In a recent discussion, I was asked, “How many authors are up to the task of selling 1000 books?” My immediate (unpublished) response was, “If you can’t sell 1000 books, why bother publishing?” But upon more thought, that flip response would have been a great disservice to those who really want to sell 1000 books, but do not know how. The word “TASK” struck me as a perfect acronym representing four areas that I believe need attention in order to be successful as an author. Each requires much greater description than below, but this may give foundering authors food for thought. Two of these characteristics are internal (TA), while two can be acquired (SK). Attend to each and I believe your ability to sell 1000 or more books will be greatly enhanced.
Time. There are two ways to look at this concept. First, hundreds of thousands of books are published every year and you have to stand out from his crowd. It takes years to build significant sales, especially those to corporate buyers. Second, many authors also have day jobs, so time utilization (vs. management) is a factor.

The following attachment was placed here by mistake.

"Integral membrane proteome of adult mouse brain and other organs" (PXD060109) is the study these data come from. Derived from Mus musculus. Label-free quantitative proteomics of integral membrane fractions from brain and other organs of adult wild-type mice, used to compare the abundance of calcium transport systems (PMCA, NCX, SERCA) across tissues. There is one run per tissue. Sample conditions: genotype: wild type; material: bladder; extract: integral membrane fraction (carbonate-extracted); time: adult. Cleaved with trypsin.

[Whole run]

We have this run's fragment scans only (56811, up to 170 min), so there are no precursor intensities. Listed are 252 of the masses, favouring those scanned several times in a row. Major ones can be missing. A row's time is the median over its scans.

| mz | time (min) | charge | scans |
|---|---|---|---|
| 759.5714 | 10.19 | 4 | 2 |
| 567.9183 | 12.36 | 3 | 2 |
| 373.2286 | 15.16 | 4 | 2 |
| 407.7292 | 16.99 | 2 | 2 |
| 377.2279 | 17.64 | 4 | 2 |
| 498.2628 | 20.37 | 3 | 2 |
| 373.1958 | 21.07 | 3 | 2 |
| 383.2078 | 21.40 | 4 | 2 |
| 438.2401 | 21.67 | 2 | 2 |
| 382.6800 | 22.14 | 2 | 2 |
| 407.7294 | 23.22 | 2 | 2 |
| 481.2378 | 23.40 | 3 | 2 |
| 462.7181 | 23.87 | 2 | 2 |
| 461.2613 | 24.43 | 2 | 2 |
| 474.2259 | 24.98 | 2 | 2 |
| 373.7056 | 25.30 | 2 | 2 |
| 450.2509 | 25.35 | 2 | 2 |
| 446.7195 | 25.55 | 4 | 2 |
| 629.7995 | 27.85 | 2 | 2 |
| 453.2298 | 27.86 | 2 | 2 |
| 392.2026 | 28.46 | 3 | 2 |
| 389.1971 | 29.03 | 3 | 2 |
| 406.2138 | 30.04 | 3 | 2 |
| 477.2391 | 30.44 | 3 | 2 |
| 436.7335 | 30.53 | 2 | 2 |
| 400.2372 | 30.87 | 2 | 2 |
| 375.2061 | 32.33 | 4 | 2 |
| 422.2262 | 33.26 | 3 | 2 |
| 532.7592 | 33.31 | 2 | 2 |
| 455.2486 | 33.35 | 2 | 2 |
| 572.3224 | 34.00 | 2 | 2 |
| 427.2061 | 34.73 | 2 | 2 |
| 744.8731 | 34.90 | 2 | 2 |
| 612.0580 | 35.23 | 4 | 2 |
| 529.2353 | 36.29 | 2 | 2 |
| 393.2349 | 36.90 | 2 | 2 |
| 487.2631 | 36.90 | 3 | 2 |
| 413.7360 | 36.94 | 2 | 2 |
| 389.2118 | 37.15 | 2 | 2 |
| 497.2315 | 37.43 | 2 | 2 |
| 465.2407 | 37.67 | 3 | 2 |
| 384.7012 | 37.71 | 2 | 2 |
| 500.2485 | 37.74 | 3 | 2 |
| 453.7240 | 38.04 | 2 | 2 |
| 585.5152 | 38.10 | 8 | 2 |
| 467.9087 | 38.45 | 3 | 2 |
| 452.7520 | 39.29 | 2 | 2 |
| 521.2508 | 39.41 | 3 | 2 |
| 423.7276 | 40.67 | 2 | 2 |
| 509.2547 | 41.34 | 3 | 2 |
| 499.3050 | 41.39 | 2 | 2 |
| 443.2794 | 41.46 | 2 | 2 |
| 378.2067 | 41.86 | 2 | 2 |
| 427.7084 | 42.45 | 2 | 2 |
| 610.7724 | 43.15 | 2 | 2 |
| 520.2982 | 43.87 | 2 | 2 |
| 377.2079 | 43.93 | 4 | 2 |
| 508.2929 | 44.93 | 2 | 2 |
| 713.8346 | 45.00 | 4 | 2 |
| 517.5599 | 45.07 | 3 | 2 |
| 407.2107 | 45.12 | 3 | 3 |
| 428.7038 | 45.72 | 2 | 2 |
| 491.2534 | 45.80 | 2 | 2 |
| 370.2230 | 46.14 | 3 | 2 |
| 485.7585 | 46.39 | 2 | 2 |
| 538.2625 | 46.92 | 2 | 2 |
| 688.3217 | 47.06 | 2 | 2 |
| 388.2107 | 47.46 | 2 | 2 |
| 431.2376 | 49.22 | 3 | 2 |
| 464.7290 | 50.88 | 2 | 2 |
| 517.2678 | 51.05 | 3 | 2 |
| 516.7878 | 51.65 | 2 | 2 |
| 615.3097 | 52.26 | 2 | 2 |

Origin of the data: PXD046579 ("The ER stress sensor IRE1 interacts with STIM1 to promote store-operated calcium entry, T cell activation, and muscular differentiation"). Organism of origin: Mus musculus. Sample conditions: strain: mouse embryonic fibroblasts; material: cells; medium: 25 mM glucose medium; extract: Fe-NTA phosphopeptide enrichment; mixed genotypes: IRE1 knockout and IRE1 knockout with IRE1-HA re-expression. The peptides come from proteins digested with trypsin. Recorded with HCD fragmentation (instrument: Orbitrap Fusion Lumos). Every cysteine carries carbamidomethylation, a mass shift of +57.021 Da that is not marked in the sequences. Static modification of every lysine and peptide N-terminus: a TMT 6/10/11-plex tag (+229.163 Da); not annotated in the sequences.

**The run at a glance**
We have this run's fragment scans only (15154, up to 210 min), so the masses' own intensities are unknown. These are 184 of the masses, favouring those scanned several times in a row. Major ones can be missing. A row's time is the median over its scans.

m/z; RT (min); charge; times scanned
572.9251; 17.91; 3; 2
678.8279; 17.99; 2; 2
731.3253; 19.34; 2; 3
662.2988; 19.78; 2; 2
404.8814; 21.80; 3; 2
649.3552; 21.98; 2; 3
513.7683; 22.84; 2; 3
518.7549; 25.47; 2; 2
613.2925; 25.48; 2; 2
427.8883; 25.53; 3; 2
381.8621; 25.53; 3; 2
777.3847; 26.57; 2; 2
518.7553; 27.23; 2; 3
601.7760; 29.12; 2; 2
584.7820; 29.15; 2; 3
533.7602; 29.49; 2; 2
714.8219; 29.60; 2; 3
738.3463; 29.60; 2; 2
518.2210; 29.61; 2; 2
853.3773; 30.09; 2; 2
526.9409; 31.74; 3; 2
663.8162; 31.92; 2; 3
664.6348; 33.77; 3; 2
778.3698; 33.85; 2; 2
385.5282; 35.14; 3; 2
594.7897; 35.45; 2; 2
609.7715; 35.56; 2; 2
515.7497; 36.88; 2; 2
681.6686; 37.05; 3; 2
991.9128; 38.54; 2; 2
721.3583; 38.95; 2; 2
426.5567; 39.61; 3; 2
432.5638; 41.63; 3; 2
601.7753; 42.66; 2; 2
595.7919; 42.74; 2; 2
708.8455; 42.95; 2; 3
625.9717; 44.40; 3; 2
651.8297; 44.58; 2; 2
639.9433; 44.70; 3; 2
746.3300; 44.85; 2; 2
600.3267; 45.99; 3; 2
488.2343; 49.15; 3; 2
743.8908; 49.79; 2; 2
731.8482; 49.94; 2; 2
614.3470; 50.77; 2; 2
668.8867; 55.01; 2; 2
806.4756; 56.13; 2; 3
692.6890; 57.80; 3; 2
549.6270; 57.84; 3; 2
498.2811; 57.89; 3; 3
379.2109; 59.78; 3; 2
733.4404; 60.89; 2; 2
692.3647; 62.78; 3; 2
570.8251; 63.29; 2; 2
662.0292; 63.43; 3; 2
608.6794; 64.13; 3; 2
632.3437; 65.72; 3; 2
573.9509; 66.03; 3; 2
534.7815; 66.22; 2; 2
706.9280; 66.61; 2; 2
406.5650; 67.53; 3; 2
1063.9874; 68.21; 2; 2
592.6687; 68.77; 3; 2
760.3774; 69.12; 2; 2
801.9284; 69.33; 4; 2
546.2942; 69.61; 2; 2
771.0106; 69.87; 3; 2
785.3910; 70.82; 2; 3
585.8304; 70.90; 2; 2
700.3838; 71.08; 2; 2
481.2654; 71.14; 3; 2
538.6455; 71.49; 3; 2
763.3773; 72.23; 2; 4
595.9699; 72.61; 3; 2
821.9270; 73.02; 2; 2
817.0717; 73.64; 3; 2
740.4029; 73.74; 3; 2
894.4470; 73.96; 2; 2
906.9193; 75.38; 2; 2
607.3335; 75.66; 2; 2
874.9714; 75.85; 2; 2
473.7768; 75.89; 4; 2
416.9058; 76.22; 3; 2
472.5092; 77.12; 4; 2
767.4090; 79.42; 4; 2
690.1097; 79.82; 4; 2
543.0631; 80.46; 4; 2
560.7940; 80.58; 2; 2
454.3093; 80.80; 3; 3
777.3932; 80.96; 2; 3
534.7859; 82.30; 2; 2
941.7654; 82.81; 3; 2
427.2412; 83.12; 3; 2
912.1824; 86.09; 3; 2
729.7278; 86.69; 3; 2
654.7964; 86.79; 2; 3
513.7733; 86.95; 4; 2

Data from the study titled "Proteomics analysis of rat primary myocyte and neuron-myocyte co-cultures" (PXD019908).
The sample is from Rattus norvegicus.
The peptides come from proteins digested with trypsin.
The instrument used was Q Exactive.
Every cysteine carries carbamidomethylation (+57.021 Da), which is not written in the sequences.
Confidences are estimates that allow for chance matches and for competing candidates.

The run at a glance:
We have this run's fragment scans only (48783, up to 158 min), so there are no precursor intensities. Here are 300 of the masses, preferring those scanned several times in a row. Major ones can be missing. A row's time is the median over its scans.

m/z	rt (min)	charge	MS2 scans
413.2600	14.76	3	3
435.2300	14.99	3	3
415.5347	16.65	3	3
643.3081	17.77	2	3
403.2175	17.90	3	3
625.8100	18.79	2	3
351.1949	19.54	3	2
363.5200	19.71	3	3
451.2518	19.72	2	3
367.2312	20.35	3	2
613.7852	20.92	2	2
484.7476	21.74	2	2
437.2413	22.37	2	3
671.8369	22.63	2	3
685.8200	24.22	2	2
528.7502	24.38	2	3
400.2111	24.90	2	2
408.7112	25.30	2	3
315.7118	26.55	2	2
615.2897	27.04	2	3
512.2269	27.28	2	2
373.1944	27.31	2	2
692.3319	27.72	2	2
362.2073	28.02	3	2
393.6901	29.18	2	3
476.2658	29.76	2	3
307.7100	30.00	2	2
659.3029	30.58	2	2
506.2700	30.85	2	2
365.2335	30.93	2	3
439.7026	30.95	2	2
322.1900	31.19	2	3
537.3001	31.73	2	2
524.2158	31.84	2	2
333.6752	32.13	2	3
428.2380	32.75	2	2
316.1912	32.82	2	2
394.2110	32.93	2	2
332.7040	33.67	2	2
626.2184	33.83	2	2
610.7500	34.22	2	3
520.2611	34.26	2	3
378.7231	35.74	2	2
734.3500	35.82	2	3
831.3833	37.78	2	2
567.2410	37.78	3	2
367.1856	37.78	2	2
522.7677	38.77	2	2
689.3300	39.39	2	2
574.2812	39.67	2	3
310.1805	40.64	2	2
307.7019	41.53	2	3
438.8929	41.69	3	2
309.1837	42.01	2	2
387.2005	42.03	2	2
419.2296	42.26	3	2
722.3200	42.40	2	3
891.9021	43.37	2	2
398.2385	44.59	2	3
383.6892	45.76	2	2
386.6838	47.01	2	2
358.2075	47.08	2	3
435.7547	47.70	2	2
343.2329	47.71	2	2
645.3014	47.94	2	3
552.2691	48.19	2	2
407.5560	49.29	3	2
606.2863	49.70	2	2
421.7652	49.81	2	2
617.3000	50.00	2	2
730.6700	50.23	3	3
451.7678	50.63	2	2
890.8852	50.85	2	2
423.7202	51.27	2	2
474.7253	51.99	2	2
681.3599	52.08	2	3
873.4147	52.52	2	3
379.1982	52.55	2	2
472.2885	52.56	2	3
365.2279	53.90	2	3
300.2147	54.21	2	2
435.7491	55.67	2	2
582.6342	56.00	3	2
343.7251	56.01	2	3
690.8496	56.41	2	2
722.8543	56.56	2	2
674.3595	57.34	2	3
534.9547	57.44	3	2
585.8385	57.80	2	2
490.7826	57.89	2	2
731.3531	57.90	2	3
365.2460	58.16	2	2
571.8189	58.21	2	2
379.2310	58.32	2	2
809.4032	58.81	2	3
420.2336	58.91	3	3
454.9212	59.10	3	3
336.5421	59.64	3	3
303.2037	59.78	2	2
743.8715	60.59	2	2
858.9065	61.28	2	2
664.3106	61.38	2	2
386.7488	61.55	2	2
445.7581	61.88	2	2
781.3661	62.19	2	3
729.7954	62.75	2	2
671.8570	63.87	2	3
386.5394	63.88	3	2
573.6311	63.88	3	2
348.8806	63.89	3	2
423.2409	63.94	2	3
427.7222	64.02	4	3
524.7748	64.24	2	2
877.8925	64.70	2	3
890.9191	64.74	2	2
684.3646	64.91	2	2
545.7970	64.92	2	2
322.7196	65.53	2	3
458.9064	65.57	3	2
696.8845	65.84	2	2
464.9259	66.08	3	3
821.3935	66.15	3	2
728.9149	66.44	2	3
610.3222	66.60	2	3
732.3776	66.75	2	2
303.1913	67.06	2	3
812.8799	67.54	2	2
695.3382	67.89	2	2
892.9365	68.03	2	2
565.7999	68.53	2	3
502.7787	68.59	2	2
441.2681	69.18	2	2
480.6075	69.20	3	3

Attitude. The years it takes to slowly build sales can erode one’s attitude. During this time, authors are in a constant internal struggle as expenses outpace revenue, at least in the beginning. Couple that with frequent rejection (or being totally ignored) and one’s attitude slips little by little until most become overwhelmed give up.
Skill is the ability, coming from one's knowledge or practice, to do something well. Most authors are skilled at writing, some at publishing and fewer at marketing. While all three are required to publish successfully, most are not skilled at (or do not like) marketing. But this is the most important element to successful publishing. The greatest book in the world will not sell if people do not know it exists or why they should buy it.
Knowledge is the application of education. It begins with an understanding of what it takes to make a book successful. Read, attend seminars, webinars and conferences, network, research your topic and study new ways to market your book. Then do it.
Brian Jud is the Executive Director of the Association of Publishers for Special Sales (APSS – www.bookapss.org– formerly SPAN). He is also the author of How to Make Real Money Selling Books. Brian offers commission-based sales of books to buyers in non-bookstore markets. Contact Brian at P. O. Box 715, Avon, CT 06001-0715; (860) 675-1344; firstname.lastname@example.org or www.premiumbookcompany.com twitter.com/bookmarketing